And I ask you to ask yourself, at the end of the day, if you feel it would be right to gift something back to me. There is no obligation to give anything. Don't reason in terms of percentages or any other mathematical formula. Just listen to you heart, and see if it wants to give something back. The goal is that you feel everything is right, that the energetic exchange feels completed, that your heart is smiling.
Just the beginning
I'm sure this is just the beginning of the journey for me. I sense that our economic system will shift, slowly at first, and then more and more toward the gift economy. I wrote this blog post because I'm eager to open a conversation around this topic. What thoughts do my early experiments trigger with you? Have you practiced working in the gift economy? If you do, how is it going for you? Have you been on the other side, giving back to someone for his gift? How did that feel for you?
If you want to dive deeper into the subject, read Charles Eisenstein's book, or join this Facebook group on the topic of the gift economy.
Sat, 12 Jul 2014 09:33:36 GMT
This is a post written by Tony Chamberlain, author of "The Congruence Framework". It gives a wonderful overview of what the book is about, and so I'm delighted that Tony agreed for me to publish it here. It is based on a piece Tony wrote a few weeks ago, where he contrasts the findings from my research with his own "Congruence Framework)
Unfolding the future together
How emerging organisational models are responding to a shift in global consciousness.
‘Can we create organisations free of the pathologies that show up all too often in the workplace? Free of politics, bureaucracy, and infighting; free of stress and burnout; free of resignation, resentment and apathy; free of posturing at the top and the drudgery at the bottom? Is it possible to reinvent organisations, to devise a new model that makes work productive, fulfilling and meaningful? Can we create soulful workplaces – schools, hospitals, businesses and non-profits – where our talent can bloom and our callings can be honored?’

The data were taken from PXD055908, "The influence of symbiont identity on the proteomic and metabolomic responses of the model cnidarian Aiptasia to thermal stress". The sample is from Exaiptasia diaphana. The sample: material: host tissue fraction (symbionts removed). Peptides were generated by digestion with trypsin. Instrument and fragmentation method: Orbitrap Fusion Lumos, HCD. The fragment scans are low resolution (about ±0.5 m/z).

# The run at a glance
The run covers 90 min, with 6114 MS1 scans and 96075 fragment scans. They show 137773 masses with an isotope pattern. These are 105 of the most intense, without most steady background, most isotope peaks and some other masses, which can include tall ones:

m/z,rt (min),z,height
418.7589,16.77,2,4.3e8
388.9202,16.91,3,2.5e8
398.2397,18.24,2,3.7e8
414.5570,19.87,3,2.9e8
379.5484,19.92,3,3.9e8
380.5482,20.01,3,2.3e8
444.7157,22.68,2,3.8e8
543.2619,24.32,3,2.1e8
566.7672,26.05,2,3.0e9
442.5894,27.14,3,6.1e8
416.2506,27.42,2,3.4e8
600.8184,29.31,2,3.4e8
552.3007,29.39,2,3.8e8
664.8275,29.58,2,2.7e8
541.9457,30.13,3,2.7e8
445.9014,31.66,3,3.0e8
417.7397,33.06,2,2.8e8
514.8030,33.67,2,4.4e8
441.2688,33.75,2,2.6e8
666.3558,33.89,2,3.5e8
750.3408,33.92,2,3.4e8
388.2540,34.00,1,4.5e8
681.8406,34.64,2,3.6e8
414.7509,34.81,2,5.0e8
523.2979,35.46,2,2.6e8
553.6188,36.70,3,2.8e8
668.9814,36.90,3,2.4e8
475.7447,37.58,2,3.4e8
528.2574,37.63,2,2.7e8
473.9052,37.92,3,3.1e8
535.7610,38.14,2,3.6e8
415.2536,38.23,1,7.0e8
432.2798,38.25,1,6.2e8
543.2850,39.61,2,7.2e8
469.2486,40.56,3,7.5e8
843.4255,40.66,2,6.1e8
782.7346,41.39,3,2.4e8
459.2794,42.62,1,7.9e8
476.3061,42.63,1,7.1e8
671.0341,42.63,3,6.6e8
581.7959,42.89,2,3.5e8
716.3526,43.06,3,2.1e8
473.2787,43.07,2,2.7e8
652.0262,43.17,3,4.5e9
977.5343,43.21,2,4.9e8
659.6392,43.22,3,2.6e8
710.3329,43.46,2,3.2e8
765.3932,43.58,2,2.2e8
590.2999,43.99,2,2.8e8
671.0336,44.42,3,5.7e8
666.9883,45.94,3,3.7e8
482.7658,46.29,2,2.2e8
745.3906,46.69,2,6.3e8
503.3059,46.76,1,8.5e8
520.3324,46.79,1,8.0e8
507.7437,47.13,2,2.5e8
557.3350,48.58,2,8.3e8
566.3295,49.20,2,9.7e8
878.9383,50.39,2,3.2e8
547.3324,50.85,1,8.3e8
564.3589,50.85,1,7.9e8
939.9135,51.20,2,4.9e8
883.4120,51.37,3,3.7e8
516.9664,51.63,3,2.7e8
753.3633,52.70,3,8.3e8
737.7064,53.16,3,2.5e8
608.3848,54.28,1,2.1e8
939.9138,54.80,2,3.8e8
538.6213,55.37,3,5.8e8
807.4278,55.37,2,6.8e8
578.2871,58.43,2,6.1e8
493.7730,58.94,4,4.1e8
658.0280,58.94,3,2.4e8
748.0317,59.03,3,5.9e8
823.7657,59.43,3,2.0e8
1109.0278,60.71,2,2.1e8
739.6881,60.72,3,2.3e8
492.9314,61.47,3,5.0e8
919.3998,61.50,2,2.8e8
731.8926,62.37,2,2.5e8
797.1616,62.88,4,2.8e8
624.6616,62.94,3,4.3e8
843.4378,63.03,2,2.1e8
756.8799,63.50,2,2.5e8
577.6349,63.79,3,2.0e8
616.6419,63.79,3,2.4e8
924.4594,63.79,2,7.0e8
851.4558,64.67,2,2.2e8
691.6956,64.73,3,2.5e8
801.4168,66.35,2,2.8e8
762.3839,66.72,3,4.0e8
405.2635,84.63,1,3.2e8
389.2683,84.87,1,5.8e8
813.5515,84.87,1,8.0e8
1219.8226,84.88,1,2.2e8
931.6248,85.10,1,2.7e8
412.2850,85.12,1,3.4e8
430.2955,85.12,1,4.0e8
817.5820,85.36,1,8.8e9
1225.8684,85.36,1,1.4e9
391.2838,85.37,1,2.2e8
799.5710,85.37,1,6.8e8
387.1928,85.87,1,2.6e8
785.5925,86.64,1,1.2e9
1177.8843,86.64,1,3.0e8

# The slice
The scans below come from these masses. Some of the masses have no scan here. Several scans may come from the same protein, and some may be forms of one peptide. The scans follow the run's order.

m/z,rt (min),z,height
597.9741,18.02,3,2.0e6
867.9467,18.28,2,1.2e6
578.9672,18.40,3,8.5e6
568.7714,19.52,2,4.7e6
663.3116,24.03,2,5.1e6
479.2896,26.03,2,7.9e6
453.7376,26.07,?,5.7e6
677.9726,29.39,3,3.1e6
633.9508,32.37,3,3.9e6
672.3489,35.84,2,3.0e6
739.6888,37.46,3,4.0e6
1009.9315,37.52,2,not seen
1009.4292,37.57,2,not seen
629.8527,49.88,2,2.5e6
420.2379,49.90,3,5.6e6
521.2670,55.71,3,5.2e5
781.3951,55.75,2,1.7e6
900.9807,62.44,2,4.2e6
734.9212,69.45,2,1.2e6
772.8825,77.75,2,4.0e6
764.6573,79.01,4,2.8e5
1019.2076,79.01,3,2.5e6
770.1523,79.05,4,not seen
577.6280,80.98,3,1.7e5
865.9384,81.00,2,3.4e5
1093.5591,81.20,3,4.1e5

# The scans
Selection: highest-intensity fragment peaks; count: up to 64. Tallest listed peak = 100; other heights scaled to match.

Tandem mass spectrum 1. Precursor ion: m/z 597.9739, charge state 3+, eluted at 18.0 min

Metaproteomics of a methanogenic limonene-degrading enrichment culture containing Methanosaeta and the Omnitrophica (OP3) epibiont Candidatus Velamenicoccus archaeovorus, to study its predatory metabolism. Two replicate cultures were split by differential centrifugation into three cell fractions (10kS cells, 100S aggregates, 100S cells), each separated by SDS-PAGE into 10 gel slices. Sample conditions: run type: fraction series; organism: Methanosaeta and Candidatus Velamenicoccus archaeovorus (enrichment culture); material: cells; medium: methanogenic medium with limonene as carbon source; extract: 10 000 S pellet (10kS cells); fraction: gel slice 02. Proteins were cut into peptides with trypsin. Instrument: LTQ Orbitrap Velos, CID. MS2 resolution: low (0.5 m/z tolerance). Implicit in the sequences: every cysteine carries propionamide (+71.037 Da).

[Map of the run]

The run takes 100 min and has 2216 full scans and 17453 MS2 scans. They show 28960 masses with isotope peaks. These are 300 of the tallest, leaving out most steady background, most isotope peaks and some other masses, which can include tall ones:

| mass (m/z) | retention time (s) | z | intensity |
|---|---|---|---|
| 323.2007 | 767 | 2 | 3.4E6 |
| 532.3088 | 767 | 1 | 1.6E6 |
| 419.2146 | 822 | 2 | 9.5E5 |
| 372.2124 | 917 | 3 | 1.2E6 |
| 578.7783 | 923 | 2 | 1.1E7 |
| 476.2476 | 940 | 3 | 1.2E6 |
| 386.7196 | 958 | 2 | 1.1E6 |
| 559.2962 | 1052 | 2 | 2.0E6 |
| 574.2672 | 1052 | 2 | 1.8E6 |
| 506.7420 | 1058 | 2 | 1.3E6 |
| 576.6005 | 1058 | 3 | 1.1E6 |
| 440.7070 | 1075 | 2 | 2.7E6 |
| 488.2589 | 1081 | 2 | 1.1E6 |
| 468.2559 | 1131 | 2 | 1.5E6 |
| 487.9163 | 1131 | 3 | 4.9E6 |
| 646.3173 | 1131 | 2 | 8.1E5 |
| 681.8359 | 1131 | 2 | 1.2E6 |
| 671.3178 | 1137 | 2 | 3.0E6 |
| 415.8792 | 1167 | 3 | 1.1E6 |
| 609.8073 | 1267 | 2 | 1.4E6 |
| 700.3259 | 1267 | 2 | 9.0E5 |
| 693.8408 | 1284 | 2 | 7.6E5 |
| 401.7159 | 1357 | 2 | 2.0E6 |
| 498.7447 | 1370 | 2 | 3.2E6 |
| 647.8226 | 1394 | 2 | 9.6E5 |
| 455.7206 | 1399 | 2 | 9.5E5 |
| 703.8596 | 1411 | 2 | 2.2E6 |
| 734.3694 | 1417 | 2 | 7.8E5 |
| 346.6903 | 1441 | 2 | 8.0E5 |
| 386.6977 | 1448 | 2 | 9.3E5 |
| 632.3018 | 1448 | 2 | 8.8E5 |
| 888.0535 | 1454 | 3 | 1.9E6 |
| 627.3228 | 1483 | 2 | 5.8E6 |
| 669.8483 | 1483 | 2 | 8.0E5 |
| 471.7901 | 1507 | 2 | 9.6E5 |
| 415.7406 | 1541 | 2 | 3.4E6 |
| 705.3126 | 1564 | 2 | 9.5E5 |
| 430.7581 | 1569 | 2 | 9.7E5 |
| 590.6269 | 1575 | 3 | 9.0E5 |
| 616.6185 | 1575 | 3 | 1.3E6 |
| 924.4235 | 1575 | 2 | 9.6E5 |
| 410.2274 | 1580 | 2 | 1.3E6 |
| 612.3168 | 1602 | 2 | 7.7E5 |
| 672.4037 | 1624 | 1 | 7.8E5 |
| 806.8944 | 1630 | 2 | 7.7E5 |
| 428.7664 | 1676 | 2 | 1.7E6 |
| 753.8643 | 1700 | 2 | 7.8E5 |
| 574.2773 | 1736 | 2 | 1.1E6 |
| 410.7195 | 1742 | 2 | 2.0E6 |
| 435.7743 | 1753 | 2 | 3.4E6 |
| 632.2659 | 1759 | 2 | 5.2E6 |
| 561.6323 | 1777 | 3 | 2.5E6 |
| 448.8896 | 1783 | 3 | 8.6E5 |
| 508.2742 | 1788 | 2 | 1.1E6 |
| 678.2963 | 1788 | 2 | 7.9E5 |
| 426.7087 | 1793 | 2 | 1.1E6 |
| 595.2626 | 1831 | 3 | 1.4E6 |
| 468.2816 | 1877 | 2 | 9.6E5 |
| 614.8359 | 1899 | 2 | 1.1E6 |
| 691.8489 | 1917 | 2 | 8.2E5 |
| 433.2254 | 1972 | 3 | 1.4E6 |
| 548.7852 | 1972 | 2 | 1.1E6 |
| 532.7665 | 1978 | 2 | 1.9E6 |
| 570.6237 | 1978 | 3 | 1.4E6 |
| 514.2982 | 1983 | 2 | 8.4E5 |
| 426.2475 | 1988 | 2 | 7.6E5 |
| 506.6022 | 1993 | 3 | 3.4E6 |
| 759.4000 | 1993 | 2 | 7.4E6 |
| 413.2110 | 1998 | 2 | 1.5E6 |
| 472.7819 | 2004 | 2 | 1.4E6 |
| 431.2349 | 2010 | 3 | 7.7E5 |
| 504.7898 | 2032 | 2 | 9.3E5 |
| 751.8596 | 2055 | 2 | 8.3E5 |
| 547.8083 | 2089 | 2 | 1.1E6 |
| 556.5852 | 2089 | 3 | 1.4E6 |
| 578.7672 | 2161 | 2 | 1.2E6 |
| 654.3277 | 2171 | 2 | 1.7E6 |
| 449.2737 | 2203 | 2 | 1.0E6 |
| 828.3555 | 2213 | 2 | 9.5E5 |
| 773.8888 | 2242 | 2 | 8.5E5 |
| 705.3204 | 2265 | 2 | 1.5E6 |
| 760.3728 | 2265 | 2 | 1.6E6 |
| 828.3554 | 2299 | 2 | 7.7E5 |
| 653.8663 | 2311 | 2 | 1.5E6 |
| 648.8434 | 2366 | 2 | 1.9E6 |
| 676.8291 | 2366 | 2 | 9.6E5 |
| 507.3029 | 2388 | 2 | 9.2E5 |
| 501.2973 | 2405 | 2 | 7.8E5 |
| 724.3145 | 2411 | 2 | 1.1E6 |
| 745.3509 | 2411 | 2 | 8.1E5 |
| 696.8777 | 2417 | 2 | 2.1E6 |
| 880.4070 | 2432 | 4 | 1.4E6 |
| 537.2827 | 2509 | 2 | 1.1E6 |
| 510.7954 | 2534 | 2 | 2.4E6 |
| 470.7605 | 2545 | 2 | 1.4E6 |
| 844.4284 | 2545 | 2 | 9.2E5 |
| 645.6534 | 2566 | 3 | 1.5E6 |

Frederic Laloux asks these questions in his book Reinventing Organisations. The answers, he suggests, are to be found partly in our history, which tells us that ‘with every stage of human consciousness also came a breakthrough in our ability to collaborate, bringing about a new organisational model’.
Laloux traces this development from 100,000 BC to the present, observing a gradual but accelerating evolution from simple ‘family kinships’ to ever more collaborative and powerful forms of organizations. He shows how at this moment we are at another historical juncture. The current management methods start to feel outdated, exhausted. And a new organisational model is emerging, a radical new way to structure and run organizations. He calls this the Evolutionary-Teal model (ET model). The ET model’s development can be seen as a response to an expanding global consciousness – a growing awareness that ‘the ultimate goal in life is not to be successful or loved, but to become the truest expression of ourselves . . . and to be of service to humanity and our world . . . [to see life] as a journey of personal and collective unfolding towards our true nature’.